With the rise of distance education and changing student research habits, teaching

faculty and librarians are faced with new challenges with students working on

class research projects. The ways in which students are using, or not using, library

resources and conducting secondary research is changing in the modern digital

age. Studies show many students are using free Web sources instead of library

databases and scholarly articles, which presents a challenge for both librarians

and instructors seeking to help students learn the literature of their majors and

future professions. One study found that students at all undergraduate levels

indicated free Web resources were their first choice for conducting secondary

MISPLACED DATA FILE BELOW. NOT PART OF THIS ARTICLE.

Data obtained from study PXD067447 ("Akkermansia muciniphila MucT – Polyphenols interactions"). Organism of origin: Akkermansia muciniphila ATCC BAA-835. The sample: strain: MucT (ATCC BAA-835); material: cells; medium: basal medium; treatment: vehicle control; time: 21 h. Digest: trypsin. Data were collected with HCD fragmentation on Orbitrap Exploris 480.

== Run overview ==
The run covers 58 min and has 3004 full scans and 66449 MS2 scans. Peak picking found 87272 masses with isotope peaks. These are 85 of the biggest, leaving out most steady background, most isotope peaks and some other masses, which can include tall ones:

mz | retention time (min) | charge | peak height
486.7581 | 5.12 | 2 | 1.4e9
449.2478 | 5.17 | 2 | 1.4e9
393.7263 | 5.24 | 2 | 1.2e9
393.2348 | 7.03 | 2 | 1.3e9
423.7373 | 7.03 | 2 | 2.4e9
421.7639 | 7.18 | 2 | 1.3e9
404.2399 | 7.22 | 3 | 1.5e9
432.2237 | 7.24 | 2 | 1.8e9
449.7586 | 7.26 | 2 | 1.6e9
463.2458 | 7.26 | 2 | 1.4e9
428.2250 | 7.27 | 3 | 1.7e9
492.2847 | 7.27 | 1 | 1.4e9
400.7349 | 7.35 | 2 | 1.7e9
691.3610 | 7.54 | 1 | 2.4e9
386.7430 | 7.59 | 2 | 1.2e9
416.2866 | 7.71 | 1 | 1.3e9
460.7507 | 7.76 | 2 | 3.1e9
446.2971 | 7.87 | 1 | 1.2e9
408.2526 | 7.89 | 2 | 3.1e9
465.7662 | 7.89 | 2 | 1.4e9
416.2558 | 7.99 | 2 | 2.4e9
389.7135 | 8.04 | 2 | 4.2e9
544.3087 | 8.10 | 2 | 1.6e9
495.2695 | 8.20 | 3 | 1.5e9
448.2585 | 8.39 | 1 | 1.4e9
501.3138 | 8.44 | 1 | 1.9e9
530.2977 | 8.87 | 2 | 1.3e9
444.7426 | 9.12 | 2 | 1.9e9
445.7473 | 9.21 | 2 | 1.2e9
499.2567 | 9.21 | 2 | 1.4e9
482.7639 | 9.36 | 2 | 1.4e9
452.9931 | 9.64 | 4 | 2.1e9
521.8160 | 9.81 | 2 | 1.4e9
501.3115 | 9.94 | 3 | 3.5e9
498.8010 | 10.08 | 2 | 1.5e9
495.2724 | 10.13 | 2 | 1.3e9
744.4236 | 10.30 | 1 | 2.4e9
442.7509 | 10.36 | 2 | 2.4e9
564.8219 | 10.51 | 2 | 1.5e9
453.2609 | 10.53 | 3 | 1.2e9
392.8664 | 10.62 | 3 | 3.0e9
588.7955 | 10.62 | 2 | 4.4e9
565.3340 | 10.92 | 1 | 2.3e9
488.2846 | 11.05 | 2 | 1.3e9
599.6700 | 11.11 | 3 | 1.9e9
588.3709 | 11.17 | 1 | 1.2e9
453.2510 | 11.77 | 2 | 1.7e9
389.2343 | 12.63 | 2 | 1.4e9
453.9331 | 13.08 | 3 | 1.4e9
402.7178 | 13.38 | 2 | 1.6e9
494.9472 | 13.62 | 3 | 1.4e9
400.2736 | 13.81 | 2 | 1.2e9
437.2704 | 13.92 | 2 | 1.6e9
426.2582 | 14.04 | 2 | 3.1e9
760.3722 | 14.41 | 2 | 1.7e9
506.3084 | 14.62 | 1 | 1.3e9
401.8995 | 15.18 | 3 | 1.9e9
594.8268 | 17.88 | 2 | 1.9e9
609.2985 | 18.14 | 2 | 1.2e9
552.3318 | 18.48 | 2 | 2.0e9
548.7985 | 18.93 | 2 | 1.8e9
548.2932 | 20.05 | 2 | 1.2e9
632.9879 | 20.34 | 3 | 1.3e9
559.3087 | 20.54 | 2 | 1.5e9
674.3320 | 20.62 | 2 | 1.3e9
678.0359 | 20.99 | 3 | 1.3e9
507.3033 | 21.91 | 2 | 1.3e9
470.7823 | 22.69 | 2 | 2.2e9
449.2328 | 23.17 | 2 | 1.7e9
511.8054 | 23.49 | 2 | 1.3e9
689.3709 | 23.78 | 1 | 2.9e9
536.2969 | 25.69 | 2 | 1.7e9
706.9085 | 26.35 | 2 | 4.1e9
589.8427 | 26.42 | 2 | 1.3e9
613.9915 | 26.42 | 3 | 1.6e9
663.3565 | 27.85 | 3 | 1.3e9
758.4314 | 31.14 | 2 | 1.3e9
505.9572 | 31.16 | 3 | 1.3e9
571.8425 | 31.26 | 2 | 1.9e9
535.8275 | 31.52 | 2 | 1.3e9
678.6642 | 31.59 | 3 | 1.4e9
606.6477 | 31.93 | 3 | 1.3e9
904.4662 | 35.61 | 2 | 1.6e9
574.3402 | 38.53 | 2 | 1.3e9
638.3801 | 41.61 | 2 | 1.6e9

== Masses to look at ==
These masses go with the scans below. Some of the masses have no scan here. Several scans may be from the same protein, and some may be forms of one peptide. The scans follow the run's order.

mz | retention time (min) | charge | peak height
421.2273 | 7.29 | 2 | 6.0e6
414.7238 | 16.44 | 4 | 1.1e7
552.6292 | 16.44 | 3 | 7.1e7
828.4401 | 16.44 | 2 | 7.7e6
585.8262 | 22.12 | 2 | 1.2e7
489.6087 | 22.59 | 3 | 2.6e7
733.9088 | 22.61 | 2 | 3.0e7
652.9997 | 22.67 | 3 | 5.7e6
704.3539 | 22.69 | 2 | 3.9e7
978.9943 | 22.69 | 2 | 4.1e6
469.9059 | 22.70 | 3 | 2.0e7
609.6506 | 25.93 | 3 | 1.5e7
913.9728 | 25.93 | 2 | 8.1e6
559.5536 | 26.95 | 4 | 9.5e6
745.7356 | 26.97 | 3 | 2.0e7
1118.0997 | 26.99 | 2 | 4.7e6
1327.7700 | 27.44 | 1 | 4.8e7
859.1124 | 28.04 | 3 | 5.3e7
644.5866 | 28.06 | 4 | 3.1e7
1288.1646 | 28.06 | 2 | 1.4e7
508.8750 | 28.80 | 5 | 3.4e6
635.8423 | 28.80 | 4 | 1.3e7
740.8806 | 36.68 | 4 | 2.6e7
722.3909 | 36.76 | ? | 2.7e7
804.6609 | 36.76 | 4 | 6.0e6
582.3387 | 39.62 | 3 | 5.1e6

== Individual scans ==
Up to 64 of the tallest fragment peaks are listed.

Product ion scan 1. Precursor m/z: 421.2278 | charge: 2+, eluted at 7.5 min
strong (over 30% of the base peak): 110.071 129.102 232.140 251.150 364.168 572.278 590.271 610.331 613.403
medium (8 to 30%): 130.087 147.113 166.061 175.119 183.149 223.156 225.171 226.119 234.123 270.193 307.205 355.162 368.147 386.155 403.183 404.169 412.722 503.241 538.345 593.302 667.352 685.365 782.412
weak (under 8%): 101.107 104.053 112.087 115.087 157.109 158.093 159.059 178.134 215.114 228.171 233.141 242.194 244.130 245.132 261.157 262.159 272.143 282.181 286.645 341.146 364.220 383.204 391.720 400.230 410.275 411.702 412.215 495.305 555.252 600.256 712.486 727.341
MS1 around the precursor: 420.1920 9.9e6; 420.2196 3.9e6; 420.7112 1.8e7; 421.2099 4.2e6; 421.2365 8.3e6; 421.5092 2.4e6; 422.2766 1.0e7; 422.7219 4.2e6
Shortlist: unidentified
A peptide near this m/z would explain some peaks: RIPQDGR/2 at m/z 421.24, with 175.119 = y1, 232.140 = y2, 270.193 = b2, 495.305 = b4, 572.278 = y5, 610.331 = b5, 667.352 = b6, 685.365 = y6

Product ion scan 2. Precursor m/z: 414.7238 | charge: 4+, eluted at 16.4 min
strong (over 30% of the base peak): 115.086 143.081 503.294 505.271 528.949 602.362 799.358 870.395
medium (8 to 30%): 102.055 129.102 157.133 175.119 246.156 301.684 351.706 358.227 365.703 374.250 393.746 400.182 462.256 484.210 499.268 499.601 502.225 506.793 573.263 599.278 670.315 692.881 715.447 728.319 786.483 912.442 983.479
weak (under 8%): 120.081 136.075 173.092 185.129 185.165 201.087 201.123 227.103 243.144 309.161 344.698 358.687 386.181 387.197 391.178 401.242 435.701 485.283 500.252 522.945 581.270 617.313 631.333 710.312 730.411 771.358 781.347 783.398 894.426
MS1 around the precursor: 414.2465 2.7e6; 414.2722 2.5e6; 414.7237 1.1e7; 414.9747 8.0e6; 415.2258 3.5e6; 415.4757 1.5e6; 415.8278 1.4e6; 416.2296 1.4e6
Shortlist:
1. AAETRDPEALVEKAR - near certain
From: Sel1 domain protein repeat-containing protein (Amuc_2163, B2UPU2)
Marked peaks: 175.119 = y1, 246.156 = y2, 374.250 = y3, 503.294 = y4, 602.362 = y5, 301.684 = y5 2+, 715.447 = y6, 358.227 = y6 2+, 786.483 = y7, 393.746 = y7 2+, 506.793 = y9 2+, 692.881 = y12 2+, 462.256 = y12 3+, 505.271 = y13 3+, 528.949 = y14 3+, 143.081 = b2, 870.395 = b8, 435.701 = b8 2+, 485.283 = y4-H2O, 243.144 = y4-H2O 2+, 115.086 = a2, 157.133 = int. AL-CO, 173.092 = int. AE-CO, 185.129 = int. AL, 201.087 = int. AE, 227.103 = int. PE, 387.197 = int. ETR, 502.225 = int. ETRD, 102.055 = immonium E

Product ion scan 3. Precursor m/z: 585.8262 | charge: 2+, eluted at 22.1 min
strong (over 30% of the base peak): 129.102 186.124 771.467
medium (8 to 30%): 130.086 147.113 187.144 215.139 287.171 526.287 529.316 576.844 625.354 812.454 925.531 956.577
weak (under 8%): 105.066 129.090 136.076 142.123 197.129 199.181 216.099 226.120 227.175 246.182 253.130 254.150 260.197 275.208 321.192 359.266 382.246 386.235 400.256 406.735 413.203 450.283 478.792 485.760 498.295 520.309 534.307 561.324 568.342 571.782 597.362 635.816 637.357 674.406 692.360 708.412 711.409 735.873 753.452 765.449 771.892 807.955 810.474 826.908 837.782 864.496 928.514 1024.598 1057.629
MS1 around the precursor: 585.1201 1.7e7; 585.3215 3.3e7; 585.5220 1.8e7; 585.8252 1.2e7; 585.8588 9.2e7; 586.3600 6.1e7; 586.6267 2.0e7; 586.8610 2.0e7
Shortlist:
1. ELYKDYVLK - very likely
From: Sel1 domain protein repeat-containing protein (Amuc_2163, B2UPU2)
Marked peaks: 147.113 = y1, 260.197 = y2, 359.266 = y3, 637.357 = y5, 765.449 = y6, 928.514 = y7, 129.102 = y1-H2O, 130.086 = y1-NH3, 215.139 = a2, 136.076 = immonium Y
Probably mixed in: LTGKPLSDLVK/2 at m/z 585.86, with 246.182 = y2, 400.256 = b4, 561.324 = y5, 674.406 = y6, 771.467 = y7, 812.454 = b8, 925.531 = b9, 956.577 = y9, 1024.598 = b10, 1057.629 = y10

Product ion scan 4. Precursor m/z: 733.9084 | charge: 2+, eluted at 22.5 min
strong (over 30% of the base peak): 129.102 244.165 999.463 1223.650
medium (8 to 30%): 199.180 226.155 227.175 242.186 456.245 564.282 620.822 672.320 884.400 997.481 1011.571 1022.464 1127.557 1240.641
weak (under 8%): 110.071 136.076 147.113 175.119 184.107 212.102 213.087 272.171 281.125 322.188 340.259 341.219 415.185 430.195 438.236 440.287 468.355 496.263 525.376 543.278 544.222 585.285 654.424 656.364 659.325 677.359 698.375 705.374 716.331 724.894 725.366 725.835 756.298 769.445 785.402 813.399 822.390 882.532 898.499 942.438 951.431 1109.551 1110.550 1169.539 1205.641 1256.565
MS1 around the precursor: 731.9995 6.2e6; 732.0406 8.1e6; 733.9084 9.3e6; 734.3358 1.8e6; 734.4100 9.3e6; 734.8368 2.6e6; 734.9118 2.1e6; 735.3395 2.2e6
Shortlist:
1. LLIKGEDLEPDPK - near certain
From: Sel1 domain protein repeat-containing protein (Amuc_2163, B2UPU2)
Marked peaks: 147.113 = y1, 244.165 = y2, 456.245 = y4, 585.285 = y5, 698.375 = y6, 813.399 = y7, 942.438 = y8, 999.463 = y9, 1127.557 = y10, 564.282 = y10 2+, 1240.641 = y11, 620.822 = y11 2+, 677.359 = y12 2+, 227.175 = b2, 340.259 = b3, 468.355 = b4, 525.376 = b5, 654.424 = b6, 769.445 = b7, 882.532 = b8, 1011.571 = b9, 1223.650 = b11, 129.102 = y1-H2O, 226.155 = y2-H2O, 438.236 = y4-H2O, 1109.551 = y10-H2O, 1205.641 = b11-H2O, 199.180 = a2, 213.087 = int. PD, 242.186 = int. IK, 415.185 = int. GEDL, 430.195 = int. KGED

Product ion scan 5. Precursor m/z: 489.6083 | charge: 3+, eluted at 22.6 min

research (van Scoyoc & Cason, 2006). Another study finds that younger students

(the Millennial Generation) tend to use free Web resources rather than sub-

scription library resources (Holliday & Li, 2004). Students’ familiarity with

Google and proclivity for searching the free Web is a factor that librarians and

instructors must take into account with all students but especially with distance

education students. A survey of distance education business students in Ireland

showed that students’ first choice for information was either Blackboard or a Web

search engine, depending on their information need, following by the library’s

online resources (Byrne & Bates, 2009). Another study has shown that distance

students use the Internet for research more than on-campus students (Brouse,

McKnight, Basch, & LeBlanc, 2010).